A feature advertised on many modern Wi-Fi routers is “Beamforming”. The information on the box generally explains that it can improve the Wi-Fi range and signal strength, but you rarely get an explanation of how it works.
Wi-Fi beamforming uses the physics principle of constructive interference. When any two or more waves of a similar type occupy the same space, they interfere with each other. This can take the form of constructive or destructive interference. In destructive interference, the peak of a wave lines up with the trough of another wave and they cancel each other out. In constructive interference, the peaks for two waves line up and form a super-peak.
Wi-Fi works through the transmission in the 2.4 GHz and 5 GHz frequency ranges of the microwave subsection of the radio spectrum. Radio waves, being part of the electromagnetic spectrum, are waves that can interfere with other radio waves. If a Wi-Fi router uses two or more antennae at the same time, the signals from the two antennae interfere with each other. In some spots, the signals will destructively interfere and will cause a weakened signal strength, but in others, the signals will constructively interfere causing a super-peak of signal strength.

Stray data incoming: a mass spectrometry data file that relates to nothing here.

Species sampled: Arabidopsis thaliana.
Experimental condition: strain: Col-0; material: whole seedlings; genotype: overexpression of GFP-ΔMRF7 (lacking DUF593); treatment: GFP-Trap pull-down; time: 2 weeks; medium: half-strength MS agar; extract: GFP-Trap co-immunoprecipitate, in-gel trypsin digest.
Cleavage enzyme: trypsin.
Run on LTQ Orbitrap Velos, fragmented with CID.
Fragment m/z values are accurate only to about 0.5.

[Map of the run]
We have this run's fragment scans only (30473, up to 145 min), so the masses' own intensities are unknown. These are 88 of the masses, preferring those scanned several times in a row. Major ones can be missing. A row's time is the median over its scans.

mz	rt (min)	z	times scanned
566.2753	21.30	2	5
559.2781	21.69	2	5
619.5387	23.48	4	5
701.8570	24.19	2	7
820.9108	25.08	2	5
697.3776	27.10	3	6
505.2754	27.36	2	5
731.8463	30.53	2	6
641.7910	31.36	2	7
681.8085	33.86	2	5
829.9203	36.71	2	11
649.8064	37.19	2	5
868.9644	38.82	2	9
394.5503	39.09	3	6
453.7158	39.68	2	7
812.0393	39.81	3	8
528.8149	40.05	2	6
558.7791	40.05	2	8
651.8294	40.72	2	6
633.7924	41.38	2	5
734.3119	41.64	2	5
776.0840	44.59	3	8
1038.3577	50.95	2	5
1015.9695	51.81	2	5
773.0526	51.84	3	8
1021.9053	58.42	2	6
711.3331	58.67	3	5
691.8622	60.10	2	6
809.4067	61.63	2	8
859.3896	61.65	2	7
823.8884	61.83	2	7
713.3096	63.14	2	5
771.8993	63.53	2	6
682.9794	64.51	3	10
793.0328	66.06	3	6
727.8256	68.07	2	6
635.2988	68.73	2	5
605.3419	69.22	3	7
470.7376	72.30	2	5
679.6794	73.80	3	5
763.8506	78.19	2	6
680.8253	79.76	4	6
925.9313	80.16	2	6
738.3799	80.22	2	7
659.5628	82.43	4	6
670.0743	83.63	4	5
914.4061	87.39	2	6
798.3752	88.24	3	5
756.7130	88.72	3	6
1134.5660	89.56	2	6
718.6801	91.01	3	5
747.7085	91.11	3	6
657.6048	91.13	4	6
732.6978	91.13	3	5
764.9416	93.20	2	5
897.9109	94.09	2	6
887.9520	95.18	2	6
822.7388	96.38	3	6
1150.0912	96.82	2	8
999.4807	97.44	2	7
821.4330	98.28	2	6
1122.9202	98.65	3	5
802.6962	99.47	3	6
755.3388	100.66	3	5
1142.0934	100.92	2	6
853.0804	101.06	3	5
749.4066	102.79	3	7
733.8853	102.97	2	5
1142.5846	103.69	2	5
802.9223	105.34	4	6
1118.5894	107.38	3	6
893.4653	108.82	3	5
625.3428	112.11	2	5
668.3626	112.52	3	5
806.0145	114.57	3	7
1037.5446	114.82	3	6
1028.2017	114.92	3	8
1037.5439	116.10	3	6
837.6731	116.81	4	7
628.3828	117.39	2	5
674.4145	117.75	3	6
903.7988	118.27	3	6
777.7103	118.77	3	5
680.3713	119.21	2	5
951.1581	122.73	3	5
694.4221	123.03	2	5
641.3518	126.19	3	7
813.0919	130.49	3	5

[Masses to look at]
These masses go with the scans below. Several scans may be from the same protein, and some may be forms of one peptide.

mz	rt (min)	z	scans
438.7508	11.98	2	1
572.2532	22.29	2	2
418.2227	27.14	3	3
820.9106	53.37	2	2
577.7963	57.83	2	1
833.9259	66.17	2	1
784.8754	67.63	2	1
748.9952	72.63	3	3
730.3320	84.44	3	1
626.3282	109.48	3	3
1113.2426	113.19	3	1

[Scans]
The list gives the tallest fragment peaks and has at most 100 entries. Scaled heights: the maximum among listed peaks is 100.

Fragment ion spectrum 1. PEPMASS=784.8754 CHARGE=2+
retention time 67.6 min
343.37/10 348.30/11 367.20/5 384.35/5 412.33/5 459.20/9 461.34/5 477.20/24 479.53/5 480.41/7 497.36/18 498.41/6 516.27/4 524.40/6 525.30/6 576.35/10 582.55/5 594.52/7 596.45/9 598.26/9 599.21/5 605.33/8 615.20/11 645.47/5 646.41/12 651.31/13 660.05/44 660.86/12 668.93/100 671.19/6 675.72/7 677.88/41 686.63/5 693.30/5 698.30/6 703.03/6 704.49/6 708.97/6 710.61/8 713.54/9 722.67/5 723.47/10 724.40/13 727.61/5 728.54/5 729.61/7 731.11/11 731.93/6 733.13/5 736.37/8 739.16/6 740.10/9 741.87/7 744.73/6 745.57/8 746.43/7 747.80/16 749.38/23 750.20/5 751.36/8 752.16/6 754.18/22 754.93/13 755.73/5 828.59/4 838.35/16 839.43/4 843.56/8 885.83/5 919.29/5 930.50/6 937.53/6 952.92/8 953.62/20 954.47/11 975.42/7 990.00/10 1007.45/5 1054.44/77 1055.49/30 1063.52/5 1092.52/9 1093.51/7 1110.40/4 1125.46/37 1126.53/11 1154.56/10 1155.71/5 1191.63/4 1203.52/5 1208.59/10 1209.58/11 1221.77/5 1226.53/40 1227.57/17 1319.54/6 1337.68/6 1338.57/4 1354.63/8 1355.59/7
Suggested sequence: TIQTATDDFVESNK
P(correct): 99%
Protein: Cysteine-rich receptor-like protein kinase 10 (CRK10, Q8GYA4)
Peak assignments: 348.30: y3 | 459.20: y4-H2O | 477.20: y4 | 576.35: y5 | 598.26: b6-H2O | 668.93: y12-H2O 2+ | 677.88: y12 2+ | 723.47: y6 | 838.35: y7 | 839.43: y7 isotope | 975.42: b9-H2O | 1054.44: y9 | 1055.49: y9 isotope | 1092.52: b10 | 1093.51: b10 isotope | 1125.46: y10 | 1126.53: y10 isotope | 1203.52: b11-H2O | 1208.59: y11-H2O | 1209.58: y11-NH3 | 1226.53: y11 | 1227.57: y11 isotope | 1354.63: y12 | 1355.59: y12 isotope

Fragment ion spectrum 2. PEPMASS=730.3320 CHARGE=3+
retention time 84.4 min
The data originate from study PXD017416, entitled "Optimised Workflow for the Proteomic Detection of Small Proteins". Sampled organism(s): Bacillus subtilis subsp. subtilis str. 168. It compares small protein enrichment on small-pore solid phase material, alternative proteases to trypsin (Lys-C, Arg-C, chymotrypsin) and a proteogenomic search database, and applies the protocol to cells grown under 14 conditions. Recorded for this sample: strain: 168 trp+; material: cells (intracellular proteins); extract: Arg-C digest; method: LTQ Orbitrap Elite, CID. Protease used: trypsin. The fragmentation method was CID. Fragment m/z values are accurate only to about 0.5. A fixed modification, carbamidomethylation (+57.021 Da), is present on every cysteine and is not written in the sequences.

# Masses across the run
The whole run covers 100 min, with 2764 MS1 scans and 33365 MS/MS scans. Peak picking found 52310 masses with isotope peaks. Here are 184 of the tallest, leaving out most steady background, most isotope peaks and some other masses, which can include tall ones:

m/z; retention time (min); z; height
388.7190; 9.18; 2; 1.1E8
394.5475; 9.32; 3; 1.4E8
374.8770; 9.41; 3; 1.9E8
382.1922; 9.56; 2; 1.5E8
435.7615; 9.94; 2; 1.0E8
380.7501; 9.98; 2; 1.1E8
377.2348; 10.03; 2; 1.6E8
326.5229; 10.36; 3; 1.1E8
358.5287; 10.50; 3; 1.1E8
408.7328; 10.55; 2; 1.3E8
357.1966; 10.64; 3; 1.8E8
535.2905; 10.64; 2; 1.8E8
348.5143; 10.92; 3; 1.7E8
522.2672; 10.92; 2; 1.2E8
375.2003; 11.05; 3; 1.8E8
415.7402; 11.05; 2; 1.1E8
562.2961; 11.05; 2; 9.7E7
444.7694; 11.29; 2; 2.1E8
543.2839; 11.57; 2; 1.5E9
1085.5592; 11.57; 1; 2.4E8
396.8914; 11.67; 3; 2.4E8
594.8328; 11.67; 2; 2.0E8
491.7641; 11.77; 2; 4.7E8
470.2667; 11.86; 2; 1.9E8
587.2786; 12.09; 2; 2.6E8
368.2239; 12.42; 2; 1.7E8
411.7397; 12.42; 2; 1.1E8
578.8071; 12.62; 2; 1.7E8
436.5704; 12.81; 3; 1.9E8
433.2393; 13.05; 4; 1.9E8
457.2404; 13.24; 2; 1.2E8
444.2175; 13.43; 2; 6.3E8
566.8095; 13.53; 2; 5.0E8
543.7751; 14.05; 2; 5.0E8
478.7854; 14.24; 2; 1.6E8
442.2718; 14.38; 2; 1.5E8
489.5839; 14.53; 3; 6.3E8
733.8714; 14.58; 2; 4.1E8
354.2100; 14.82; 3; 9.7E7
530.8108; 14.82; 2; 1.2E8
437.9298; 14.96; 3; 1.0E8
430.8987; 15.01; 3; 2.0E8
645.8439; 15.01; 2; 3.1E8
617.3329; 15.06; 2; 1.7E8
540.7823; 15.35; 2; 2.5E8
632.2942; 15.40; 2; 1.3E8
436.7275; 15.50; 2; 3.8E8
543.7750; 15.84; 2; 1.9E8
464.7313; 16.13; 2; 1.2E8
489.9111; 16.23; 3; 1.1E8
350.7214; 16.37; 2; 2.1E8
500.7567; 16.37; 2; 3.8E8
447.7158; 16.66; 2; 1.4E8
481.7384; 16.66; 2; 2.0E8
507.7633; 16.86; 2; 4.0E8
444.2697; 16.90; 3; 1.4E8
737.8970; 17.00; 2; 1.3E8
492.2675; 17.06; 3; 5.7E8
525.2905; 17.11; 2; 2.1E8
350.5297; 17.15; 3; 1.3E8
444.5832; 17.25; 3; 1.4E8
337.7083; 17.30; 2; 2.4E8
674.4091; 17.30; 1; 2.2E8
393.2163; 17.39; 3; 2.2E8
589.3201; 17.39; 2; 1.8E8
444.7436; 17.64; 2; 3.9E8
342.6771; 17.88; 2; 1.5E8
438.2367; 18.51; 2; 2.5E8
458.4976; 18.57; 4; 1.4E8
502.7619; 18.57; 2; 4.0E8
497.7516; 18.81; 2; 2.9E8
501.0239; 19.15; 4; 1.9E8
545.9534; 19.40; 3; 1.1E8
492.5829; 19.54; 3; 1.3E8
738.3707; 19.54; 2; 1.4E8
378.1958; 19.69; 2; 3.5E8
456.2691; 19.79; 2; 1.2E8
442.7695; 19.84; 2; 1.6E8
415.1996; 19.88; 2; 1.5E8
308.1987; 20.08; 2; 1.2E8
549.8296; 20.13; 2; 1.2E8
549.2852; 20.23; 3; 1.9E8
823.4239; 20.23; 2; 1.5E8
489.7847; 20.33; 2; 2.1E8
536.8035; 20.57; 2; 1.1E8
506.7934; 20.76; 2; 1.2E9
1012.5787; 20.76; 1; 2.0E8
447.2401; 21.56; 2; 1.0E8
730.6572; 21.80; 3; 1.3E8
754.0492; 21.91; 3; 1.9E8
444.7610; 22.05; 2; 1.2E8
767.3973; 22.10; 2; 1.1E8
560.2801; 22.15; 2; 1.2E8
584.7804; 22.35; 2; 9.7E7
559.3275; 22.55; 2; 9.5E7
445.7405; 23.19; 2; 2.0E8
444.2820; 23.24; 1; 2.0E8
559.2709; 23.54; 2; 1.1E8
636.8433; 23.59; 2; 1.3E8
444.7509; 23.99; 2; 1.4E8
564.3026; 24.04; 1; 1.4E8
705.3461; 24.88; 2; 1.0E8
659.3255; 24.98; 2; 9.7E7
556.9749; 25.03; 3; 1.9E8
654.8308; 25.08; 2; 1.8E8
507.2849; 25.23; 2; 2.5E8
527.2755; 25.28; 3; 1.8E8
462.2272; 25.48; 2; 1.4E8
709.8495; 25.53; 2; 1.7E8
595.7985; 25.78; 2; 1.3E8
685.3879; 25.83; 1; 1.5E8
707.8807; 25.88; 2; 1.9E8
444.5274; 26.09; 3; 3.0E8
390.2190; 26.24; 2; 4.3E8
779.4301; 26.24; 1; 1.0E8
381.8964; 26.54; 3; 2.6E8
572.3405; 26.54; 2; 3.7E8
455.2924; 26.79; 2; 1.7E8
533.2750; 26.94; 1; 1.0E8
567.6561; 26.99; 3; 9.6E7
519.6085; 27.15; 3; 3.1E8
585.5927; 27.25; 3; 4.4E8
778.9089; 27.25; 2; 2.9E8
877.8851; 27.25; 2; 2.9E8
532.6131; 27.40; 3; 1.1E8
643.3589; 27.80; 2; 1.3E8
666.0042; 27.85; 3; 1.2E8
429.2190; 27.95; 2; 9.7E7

Beamforming is Controlled Interference
On its own, interference patterns would cause a pattern of strong and weak signal locations around your house. Wi-Fi routers that perform beamforming, however, use the signal strength across the antenna array to triangulate the location of each connected device. The router then manages the signal strength of each of its antennae to cause each connected device to sit in a super-peak, it even changes the signal strengths to move the peaks around as devices move.
Using crafted interference patterns in this manner to ensure that each device sits in a super-peak of signal strength ensures that every device has the strongest connection available. It also effectively increases the maximum range at which the Wi-Fi signal can be detected, along with signal penetration through walls. The range boost however is still limited to the maximum transmission distance for the connected device. Your phone, laptop, and other devices are unable to perform the same trick and so can’t make the best use of the extended range.
The main disadvantage of beamforming is the relatively large amount of processing power required to perform it in real-time. This performance requirement forces router manufacturers to use more powerful processors, pushing up the price of the device.